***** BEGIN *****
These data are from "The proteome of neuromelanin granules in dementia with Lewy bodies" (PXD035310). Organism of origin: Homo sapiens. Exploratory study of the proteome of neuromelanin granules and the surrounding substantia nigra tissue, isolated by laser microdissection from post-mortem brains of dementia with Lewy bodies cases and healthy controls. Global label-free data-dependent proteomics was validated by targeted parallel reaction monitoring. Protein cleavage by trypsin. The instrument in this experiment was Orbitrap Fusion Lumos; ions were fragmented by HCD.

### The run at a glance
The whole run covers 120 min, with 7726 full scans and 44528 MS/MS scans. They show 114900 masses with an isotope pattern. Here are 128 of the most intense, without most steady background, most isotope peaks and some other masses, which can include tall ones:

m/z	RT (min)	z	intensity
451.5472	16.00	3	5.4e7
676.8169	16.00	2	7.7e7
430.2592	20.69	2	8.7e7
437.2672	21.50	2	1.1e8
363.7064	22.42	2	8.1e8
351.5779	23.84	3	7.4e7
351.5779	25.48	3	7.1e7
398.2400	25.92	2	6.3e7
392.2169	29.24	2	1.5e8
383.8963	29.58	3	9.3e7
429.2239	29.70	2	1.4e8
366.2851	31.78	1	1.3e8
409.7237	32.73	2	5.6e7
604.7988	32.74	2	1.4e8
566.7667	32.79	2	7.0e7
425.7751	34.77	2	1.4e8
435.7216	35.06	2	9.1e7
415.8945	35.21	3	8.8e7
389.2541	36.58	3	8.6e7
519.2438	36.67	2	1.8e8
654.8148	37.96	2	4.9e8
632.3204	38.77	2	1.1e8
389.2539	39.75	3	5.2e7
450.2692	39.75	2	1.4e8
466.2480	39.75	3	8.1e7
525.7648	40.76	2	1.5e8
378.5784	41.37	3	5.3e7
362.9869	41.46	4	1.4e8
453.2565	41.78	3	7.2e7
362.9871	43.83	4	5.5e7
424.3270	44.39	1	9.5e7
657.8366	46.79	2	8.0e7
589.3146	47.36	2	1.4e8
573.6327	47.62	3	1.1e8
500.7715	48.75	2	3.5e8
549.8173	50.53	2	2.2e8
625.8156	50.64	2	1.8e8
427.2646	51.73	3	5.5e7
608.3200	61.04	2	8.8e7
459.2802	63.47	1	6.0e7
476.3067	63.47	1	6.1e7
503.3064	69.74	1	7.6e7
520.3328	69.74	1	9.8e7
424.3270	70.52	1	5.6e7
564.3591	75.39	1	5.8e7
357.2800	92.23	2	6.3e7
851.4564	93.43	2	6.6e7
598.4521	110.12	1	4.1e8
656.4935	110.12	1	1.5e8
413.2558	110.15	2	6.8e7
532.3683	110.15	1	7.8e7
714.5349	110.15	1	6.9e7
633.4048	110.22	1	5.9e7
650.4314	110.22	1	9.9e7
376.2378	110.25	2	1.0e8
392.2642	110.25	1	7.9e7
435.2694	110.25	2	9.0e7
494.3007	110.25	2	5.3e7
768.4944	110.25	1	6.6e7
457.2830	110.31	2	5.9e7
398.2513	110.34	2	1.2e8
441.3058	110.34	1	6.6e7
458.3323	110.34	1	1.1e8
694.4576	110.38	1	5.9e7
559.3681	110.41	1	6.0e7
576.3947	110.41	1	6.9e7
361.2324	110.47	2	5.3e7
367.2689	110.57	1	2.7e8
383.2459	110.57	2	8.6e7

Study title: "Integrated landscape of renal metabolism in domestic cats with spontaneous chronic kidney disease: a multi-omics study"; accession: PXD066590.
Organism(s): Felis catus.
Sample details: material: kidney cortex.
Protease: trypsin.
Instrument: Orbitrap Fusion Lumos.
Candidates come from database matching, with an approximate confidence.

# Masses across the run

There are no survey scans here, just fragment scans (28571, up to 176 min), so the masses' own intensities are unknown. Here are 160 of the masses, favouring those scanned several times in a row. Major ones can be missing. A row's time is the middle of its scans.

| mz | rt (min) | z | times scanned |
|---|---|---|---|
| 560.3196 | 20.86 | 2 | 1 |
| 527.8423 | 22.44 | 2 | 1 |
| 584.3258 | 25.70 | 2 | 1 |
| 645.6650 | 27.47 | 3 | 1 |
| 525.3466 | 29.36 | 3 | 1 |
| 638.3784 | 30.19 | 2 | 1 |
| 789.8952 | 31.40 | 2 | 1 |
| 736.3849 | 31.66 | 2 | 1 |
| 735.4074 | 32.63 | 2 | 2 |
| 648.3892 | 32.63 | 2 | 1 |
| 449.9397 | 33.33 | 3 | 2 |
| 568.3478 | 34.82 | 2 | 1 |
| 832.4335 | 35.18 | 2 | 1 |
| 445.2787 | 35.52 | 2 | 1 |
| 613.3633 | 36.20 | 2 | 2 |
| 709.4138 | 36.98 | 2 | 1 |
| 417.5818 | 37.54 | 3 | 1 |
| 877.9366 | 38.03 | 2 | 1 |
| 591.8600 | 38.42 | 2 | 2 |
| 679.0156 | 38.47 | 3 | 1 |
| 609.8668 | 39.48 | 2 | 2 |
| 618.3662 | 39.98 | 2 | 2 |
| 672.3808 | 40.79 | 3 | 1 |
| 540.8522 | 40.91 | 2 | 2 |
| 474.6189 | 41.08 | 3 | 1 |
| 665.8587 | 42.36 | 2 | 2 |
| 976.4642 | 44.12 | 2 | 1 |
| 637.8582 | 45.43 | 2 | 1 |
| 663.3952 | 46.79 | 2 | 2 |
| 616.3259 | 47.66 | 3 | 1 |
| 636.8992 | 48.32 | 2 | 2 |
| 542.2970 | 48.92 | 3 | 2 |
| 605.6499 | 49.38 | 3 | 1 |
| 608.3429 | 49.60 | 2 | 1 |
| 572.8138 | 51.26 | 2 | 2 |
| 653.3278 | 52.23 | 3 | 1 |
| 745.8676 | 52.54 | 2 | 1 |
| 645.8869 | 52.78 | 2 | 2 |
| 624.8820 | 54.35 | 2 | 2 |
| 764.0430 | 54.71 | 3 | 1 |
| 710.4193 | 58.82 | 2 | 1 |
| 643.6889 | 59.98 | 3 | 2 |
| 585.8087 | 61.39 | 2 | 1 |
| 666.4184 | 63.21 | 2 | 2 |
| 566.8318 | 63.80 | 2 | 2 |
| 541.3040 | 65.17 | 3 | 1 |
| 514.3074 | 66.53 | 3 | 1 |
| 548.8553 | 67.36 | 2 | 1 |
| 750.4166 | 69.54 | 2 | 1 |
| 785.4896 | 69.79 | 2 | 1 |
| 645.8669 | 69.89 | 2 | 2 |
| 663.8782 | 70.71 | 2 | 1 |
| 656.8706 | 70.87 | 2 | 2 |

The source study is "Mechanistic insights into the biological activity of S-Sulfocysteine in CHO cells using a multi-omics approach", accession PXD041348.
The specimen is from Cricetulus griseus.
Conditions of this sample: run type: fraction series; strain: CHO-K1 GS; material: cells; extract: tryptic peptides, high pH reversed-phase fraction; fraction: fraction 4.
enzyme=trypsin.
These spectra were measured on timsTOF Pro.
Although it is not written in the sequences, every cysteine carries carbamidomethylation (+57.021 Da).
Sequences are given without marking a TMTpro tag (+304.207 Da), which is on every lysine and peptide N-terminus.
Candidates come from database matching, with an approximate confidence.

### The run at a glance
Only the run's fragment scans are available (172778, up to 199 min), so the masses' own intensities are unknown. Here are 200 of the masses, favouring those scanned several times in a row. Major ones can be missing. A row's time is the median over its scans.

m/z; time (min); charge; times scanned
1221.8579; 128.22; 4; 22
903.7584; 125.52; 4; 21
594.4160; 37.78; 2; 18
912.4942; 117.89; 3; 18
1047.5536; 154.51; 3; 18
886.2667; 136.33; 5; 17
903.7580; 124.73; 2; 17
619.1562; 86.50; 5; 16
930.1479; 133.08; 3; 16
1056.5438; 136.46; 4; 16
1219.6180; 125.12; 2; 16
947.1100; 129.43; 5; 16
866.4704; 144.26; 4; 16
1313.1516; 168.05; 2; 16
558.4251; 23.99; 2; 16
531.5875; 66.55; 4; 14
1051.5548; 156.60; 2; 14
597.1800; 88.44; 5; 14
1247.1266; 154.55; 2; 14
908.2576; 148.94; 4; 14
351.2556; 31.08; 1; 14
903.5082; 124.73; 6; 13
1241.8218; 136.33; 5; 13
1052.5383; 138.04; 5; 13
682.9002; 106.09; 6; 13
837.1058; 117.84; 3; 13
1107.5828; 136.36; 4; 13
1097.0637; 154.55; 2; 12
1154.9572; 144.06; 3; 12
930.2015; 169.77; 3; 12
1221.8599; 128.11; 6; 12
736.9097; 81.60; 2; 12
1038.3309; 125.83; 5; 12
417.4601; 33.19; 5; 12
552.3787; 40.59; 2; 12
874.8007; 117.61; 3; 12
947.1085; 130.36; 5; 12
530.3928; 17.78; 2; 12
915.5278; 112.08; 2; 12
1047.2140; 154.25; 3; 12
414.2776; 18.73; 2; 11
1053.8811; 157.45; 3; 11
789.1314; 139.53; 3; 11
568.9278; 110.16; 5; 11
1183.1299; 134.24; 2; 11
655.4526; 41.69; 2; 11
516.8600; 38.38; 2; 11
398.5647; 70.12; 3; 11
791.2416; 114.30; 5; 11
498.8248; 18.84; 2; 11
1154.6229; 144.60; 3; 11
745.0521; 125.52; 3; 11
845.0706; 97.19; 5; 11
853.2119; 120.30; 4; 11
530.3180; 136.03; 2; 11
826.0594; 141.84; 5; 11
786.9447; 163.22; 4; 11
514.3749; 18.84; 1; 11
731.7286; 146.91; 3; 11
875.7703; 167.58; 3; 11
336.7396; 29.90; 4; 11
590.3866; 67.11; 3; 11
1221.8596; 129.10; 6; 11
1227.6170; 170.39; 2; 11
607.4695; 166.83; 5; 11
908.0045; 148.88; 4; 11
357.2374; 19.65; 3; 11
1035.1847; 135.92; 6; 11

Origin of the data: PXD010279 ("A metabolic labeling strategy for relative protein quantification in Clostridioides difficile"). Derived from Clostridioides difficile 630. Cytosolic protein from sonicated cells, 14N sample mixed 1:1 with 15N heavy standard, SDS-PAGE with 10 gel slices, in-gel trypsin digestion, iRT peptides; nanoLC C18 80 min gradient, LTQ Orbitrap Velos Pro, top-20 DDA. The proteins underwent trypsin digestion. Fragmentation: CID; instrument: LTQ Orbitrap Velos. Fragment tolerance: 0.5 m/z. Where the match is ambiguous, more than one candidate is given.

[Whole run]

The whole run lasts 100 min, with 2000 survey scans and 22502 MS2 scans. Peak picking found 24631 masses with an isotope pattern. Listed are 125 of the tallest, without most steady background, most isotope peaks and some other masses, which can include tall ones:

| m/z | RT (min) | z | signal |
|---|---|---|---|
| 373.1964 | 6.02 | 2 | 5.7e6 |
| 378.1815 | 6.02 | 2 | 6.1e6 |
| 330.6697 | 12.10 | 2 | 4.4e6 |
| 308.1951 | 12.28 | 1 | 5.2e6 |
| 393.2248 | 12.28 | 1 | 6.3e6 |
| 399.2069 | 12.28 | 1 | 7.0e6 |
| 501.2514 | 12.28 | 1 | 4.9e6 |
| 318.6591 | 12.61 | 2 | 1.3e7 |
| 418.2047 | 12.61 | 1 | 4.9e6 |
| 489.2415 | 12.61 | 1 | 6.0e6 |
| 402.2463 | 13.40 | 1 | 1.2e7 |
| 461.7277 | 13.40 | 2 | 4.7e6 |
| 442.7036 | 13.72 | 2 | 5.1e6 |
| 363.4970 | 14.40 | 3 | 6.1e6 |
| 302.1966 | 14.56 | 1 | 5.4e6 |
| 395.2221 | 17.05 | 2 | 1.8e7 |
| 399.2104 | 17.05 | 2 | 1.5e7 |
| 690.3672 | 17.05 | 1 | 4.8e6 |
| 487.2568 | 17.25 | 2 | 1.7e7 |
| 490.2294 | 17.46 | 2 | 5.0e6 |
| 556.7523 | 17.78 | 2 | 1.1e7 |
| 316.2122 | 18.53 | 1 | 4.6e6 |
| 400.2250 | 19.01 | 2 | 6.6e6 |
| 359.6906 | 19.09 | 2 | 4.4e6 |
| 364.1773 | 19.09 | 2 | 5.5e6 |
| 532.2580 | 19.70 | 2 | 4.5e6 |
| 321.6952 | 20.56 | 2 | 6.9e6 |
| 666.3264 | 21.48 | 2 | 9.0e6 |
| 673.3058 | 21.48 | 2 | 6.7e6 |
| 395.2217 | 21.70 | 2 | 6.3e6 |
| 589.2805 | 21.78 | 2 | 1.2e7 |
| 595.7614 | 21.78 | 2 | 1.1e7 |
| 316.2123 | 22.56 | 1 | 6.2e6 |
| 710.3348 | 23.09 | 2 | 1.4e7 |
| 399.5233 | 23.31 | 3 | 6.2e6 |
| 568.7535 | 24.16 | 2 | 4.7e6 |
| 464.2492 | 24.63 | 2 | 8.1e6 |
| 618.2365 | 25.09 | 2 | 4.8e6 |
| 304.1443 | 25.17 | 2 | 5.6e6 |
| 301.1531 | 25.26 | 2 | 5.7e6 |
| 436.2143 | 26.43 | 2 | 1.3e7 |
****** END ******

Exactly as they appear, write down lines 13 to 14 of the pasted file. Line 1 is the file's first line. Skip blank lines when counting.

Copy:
392.2169	29.24	2	1.5e8
383.8963	29.58	3	9.3e7